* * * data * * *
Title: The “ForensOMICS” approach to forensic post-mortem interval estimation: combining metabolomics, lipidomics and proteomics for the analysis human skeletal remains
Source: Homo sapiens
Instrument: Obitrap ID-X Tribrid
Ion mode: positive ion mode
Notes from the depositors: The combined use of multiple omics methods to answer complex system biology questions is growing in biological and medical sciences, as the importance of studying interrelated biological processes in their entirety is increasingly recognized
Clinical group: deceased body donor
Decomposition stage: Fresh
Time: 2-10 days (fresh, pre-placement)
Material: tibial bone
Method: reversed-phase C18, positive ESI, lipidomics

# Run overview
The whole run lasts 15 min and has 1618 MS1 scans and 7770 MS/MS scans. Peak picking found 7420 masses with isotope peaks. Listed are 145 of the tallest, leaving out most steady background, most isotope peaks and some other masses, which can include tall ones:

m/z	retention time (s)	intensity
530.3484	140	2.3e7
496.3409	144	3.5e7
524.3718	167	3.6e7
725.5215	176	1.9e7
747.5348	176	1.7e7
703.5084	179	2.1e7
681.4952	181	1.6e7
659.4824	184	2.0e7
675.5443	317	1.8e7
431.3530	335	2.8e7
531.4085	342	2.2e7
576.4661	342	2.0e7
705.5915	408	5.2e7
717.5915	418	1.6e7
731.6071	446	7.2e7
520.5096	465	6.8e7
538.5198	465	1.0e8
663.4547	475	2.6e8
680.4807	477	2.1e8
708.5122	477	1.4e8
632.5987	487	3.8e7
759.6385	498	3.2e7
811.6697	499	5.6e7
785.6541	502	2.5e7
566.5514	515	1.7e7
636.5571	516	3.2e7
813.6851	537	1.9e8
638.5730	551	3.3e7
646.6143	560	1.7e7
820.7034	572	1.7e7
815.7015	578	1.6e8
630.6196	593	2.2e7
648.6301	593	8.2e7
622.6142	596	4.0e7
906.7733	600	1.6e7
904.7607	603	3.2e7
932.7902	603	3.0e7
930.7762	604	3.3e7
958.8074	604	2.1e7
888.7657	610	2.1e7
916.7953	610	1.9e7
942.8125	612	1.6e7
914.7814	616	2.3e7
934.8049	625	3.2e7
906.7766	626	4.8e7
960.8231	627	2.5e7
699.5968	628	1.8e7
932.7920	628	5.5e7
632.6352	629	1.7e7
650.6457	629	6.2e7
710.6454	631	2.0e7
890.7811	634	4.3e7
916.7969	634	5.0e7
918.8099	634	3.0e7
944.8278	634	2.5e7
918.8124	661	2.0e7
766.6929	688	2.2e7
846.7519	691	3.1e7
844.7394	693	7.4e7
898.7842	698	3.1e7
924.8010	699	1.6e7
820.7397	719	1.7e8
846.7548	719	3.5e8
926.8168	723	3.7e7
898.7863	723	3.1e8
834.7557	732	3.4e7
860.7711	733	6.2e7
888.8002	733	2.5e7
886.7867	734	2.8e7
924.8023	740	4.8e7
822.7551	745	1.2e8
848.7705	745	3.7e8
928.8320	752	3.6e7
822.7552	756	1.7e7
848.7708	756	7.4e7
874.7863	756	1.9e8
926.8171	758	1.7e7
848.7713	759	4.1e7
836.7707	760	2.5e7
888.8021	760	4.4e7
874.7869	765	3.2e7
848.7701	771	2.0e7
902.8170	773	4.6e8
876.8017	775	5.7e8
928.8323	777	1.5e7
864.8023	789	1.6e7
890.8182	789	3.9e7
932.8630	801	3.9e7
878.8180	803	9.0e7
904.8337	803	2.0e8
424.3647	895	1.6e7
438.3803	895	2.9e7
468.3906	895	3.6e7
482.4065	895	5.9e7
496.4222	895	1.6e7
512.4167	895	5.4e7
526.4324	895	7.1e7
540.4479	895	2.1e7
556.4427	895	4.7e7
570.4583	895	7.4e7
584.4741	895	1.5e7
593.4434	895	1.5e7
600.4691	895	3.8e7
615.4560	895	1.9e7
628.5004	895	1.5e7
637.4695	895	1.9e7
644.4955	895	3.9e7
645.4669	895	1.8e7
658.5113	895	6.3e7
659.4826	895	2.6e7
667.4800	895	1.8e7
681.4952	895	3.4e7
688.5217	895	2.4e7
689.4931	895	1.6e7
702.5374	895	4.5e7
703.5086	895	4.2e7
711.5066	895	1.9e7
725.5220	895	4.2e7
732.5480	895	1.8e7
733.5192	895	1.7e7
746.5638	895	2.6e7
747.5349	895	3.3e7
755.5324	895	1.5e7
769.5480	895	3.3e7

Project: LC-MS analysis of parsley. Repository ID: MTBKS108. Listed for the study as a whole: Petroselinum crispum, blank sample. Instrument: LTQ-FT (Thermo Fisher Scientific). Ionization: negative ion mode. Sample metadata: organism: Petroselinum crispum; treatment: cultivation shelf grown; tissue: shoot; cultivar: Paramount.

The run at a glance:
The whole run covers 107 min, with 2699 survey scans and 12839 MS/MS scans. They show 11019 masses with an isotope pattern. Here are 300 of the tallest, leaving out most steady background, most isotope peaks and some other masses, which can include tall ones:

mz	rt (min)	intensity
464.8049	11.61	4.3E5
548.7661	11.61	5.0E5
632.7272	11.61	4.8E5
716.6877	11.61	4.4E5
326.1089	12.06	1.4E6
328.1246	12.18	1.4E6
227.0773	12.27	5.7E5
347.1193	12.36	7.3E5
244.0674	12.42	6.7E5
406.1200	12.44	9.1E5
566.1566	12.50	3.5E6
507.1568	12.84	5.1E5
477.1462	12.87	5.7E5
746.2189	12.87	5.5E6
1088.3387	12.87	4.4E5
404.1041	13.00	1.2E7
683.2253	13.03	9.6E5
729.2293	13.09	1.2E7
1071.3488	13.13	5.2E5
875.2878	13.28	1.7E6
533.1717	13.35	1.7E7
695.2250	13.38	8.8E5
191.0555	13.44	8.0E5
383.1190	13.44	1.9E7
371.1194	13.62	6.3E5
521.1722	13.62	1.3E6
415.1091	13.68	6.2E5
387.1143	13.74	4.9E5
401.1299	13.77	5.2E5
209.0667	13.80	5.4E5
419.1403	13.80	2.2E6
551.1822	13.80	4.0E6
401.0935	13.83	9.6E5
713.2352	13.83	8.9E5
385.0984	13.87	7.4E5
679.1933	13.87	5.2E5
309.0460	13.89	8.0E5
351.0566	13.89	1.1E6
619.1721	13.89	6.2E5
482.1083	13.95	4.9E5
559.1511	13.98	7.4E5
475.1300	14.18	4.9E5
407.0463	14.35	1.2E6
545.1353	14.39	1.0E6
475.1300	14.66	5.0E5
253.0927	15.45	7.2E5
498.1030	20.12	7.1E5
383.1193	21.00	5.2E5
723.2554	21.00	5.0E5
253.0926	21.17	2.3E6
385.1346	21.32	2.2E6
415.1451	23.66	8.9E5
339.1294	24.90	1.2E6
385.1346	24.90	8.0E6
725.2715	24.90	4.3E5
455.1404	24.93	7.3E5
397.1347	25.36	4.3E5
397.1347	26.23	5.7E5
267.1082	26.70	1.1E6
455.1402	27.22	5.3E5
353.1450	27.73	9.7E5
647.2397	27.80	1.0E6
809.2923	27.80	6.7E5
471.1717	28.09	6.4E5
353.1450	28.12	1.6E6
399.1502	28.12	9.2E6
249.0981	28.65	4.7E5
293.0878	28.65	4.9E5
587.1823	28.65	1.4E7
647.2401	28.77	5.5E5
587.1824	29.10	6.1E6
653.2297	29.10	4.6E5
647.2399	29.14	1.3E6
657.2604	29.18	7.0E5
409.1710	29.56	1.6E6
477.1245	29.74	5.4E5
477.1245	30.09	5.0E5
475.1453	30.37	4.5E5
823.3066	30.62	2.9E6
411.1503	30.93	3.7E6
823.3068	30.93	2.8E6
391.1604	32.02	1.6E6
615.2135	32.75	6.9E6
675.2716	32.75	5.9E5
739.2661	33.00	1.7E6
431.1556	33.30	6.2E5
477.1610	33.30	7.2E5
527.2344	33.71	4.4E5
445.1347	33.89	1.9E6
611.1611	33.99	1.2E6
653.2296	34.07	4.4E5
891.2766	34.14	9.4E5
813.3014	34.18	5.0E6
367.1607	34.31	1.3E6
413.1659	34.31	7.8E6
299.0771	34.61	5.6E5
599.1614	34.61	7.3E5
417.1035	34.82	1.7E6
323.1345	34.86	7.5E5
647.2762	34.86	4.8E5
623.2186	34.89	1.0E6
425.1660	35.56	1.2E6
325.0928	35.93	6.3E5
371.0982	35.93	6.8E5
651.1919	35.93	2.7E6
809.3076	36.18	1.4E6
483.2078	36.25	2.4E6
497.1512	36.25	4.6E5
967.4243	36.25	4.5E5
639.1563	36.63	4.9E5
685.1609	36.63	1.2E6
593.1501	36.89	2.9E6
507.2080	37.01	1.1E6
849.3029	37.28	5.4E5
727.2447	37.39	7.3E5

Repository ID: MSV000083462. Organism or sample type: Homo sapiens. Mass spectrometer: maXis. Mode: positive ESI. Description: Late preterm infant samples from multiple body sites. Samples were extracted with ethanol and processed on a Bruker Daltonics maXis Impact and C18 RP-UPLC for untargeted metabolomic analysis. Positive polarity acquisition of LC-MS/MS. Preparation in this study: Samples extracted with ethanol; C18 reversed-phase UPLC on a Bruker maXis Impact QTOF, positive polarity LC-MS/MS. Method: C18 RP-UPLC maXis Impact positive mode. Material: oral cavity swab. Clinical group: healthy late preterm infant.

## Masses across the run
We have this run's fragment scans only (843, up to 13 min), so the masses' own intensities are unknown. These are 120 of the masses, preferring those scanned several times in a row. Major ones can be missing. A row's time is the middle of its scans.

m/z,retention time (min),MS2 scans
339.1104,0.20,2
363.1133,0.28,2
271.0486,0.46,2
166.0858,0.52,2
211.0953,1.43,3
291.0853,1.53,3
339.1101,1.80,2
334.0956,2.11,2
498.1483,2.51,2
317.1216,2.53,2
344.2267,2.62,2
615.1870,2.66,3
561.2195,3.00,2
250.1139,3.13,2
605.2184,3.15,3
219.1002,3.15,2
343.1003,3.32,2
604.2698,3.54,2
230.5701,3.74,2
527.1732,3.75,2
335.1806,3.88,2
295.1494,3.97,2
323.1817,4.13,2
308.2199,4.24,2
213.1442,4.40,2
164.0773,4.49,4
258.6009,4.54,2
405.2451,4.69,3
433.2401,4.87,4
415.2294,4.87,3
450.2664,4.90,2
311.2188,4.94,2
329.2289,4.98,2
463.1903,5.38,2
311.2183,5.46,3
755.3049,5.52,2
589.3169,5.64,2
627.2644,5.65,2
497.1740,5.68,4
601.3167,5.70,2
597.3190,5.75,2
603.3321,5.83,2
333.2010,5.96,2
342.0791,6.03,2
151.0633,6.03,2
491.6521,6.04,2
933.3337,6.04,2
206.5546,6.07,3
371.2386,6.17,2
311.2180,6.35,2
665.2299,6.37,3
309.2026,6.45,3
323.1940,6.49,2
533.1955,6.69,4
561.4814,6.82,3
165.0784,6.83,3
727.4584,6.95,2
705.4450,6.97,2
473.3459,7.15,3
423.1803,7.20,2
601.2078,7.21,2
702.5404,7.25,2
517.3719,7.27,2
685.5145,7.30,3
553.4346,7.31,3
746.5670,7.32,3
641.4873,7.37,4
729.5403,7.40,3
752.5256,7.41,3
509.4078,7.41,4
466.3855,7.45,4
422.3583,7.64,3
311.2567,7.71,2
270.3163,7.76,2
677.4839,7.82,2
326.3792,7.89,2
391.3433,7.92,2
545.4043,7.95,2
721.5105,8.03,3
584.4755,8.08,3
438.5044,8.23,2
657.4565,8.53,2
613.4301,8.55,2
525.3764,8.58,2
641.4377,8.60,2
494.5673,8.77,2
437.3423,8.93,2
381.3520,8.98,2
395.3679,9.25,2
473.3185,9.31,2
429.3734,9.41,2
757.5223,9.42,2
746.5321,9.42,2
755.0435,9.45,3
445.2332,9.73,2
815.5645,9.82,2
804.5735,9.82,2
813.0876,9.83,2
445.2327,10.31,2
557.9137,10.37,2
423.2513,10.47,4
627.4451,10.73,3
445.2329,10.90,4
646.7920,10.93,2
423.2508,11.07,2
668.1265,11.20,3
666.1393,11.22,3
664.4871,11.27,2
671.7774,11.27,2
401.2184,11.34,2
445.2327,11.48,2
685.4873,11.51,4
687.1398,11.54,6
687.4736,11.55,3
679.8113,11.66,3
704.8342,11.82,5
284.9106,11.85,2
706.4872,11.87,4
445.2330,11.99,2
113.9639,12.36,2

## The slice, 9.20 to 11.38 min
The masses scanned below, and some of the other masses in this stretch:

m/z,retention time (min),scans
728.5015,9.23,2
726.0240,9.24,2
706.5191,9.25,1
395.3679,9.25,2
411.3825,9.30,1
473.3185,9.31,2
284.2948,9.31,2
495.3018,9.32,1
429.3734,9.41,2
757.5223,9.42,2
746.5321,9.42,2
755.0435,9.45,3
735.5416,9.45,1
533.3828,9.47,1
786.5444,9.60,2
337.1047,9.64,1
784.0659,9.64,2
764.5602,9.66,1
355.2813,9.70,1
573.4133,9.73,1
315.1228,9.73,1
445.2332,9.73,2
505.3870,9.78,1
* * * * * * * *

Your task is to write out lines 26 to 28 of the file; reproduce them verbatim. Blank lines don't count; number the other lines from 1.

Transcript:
705.5915	408	5.2e7
717.5915	418	1.6e7
731.6071	446	7.2e7